Flight of the bumblebee



I’m building a traverser of sorts for the fiddle yard of my little goods depot layout. From an engineering perspective it’s a bit dodgy - yet somehow it works, so I’ve dubbed it the bumblebee. My original plan
was to have a fiddle yard with points, but as space is becoming an issue I decided to go for a traverser instead. Trouble is, my engineering skills are equal to those of the common earthworm. So I’ve been putting it off, until I came across some bits and pieces in the local DIY and acted on impulse. What has developed is best seen as an experiment!





Two aluminimum angles from the local DIY.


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Cobbled together, they make up a sturdy cassette.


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Aluminium tube, cut into sections and fitted underneath the cassette.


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Thinner aluminimum tube. Also available in brass - possibly better, but costly and heavy.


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Thin tubes slide into thicker tubes…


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…resulting in this beast: A traverser-style sliding cassette.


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Frame built from 10mm foamboard. Ahem!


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Plastic angle and screws, used to secure tubes to frame. Rawplugs inside the tubes.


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Everything fitted together. Looks OK but does it work? At first I wasn’t happy. There was a bit too much friction when sliding the cassette. The foamboard was still nice and square though, so I must have not got the tubes perfectly aligned. With four tubes there is very little room for inaccuracy.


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So I removed the two outermost “guide tubes” from the cassette, and fitted foam pads in their place (track underlay). The foam slides on top of the outermost tubes, meaning there is still support at the ends.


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With this arrangement, the cassette slides smoothly. I have added a cork underlay and am now waiting for fresh supplies of Sprat & Winkle uncoupling magnets, which will be installed in the cork-base on the right hand side so I can use delayed action S&W couplers. The wooden “lip” connects the traverser to the layout through a piggy-back arrangement.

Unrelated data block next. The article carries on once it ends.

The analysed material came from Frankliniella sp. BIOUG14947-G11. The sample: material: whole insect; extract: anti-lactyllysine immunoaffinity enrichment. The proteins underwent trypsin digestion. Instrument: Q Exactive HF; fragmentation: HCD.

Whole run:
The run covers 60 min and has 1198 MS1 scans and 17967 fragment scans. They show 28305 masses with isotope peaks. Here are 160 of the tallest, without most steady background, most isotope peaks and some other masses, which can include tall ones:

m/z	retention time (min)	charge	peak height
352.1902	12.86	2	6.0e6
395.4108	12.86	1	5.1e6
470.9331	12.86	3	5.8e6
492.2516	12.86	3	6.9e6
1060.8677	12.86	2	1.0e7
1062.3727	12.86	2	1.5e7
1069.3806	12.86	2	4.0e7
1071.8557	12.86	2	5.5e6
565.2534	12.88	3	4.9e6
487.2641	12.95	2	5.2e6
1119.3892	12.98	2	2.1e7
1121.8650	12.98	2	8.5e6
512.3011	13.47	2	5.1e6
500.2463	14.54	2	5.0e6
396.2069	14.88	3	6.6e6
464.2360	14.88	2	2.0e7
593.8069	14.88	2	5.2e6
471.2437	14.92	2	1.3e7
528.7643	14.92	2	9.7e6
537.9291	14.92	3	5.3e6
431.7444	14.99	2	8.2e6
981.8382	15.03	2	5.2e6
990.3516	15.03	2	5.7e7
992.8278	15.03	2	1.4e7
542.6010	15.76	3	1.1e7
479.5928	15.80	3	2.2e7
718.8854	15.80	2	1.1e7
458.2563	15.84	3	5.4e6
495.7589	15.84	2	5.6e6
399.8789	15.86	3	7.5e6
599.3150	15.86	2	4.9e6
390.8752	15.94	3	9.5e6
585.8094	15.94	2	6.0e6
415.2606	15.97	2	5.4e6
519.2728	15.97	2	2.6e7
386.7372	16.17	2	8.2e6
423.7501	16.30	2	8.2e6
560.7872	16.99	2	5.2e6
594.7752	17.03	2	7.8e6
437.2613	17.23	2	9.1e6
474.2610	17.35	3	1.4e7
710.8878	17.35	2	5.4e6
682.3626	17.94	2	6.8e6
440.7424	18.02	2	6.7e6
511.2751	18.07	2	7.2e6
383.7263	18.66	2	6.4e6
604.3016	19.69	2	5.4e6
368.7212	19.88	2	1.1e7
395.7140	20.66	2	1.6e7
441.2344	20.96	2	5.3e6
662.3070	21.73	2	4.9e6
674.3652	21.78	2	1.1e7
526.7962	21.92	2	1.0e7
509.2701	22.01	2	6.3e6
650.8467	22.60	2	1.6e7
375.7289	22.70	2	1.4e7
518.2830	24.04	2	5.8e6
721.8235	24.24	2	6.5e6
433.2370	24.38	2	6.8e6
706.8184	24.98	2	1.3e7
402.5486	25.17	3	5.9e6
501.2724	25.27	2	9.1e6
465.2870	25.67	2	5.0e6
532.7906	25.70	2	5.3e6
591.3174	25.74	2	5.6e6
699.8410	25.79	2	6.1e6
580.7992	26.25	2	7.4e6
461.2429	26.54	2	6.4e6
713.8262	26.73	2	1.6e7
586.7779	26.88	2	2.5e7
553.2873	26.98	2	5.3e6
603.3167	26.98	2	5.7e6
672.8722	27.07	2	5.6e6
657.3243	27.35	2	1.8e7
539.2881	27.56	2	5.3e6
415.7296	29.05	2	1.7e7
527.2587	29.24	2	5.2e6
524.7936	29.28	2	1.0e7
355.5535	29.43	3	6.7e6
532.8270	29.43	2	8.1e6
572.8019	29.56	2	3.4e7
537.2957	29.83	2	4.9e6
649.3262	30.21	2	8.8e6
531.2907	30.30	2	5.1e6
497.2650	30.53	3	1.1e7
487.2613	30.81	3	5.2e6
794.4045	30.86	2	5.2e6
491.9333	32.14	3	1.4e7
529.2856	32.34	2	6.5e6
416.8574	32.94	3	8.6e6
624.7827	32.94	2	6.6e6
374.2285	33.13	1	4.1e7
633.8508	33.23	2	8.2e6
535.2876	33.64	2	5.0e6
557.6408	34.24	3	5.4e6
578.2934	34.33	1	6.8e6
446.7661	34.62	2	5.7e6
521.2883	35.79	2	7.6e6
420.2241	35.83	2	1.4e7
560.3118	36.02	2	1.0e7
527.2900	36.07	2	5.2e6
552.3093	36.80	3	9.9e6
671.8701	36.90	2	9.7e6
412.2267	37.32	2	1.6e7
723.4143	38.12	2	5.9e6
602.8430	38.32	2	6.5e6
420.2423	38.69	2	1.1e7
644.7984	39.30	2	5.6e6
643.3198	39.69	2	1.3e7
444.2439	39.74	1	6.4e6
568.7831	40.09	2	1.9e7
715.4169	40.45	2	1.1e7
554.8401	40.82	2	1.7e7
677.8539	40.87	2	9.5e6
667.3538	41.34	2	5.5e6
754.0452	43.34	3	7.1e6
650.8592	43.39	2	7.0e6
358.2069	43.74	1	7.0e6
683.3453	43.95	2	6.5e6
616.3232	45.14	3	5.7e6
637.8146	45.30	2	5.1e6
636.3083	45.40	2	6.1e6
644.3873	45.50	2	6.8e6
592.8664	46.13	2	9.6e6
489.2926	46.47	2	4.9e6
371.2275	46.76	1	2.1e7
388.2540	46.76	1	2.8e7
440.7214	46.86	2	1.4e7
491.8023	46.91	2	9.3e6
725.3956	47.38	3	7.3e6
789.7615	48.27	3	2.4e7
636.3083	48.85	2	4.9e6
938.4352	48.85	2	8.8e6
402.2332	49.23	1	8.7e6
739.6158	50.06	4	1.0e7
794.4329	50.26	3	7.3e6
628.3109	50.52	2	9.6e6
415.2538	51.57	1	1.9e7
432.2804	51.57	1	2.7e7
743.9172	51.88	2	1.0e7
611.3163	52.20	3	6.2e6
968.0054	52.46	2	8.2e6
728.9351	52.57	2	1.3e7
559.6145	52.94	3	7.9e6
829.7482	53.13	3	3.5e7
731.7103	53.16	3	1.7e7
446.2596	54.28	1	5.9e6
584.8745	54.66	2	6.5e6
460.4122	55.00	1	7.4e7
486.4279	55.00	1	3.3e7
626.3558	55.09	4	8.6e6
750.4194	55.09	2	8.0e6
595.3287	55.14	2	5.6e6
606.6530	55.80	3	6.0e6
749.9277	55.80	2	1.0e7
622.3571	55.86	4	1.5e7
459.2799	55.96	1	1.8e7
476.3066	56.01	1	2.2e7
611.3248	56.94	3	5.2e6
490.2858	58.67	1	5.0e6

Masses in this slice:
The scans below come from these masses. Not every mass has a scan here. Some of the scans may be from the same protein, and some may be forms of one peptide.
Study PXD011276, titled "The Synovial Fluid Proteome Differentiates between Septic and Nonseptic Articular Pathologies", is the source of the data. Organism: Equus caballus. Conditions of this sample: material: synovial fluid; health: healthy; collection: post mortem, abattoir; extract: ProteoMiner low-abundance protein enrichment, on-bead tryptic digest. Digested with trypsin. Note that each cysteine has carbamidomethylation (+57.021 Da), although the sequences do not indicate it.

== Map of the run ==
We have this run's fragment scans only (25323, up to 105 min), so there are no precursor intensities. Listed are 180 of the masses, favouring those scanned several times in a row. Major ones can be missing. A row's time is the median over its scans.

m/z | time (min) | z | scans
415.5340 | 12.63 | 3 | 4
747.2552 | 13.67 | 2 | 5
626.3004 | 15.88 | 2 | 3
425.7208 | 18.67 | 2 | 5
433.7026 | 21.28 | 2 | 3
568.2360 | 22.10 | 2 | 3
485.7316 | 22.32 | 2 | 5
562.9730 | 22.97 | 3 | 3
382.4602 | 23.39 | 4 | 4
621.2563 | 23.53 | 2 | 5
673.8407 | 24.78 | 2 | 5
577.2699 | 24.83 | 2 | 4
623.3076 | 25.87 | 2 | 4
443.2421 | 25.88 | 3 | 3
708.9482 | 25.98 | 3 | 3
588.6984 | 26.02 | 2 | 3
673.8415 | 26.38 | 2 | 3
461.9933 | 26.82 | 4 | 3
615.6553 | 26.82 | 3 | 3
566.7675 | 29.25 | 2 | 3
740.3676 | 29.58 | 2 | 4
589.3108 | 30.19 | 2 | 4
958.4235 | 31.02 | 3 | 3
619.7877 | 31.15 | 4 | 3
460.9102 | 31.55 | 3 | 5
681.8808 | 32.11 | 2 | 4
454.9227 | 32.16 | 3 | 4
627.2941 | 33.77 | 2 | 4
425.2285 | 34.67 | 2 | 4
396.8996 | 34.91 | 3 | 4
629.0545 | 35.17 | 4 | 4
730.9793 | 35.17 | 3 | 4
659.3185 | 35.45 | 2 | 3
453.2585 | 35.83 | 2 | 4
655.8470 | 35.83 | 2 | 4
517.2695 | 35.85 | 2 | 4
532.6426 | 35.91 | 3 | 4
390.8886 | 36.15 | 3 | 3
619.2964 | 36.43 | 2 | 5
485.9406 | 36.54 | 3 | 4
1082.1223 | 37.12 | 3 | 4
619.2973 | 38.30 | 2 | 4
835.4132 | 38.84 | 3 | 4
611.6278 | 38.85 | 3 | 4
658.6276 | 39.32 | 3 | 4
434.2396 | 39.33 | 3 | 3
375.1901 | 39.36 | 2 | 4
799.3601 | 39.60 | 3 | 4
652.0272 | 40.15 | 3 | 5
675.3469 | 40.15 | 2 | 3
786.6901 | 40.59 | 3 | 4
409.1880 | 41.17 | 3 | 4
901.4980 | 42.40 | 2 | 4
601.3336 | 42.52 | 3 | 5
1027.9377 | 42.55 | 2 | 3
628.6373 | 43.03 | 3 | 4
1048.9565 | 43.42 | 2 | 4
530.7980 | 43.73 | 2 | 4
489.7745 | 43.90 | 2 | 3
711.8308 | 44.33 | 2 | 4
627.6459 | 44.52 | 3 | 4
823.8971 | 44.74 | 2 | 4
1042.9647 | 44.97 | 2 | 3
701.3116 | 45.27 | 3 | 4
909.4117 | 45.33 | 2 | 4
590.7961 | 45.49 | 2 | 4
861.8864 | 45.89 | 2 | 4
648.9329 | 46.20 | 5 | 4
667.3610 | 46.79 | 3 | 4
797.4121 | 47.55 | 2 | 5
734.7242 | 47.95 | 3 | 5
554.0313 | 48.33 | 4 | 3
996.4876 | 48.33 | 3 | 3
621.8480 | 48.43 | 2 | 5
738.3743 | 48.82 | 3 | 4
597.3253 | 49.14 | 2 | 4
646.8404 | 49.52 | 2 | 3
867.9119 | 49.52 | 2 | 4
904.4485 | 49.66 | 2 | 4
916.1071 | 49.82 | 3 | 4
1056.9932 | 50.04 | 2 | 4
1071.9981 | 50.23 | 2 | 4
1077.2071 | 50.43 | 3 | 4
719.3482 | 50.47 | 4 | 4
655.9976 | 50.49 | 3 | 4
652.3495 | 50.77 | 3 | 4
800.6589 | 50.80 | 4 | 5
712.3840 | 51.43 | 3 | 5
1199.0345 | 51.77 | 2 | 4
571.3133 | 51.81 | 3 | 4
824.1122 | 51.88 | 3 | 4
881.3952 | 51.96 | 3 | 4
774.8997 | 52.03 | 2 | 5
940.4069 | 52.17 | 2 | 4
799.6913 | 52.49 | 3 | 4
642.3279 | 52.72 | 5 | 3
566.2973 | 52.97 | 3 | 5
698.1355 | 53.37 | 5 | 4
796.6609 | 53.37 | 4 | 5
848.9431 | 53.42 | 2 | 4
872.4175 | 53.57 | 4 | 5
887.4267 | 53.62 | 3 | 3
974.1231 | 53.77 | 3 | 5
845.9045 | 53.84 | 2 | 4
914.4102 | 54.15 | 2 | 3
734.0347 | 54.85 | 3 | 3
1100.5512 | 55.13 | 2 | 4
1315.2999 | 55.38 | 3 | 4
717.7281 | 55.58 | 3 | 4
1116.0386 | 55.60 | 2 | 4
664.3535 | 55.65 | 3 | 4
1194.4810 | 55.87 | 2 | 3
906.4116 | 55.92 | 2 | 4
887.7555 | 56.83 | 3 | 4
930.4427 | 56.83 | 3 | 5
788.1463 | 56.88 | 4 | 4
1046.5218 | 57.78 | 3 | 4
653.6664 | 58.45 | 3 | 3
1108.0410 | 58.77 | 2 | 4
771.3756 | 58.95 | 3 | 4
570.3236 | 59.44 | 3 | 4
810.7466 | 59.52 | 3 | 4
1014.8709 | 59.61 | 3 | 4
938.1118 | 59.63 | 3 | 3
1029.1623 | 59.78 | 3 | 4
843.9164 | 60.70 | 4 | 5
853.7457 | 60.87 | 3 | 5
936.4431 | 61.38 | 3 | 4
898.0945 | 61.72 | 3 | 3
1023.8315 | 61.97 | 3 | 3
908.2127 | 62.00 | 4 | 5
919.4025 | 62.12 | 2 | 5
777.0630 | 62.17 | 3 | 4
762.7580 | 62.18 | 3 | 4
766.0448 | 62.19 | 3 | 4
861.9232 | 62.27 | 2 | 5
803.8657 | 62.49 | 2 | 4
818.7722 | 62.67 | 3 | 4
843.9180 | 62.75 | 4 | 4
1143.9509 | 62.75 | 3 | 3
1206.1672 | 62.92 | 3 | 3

Testing suggests that so far this contraption works surprisingly well. The bumblebee flies. The big question is for how long! There’s clearly a risk that the foamboard will warp or get twisted from heavy use. If that happens, I’ll try a Mk2 version with a wood frame. 

Comments

  1. It's great! I do appreciate your comment about engineering skills. Whatever earthworms eat, I have the equivalent skills as those, so I sympathise, I have also tried to build a traverser, but had to give up, so this is encouraging.
    I did wonder about how you would get the tubes aligned, but you have obviously done a very good job...I take it epoxy was your glue of choice? The tubes are an inspired idea, I have filed this away for future bodgery!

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  2. Hi Iain, glad if this is of any use, although I take no responsibility :-) For glue I used PVA for the foamboard, and now that you mention it, that might *not* be a good idea as might allow the frame to flex over time. Nevertheless, I have now wired up the thing and everything still works nicely, so I'm keeping my fingers crossed! If I encounter problems, I'll make sure to post about them here.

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  3. I wish I had your engineering skills, Mikkel! It looks very skillfully and neatly done.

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  4. Hi Chas, thankyou, although anyone could build this I'm sure. Much as I love the look and feel of wood, the foamboard has the advantage of being so easy to deal with. That has helped me build things I might otherwise have been weary of engaging with.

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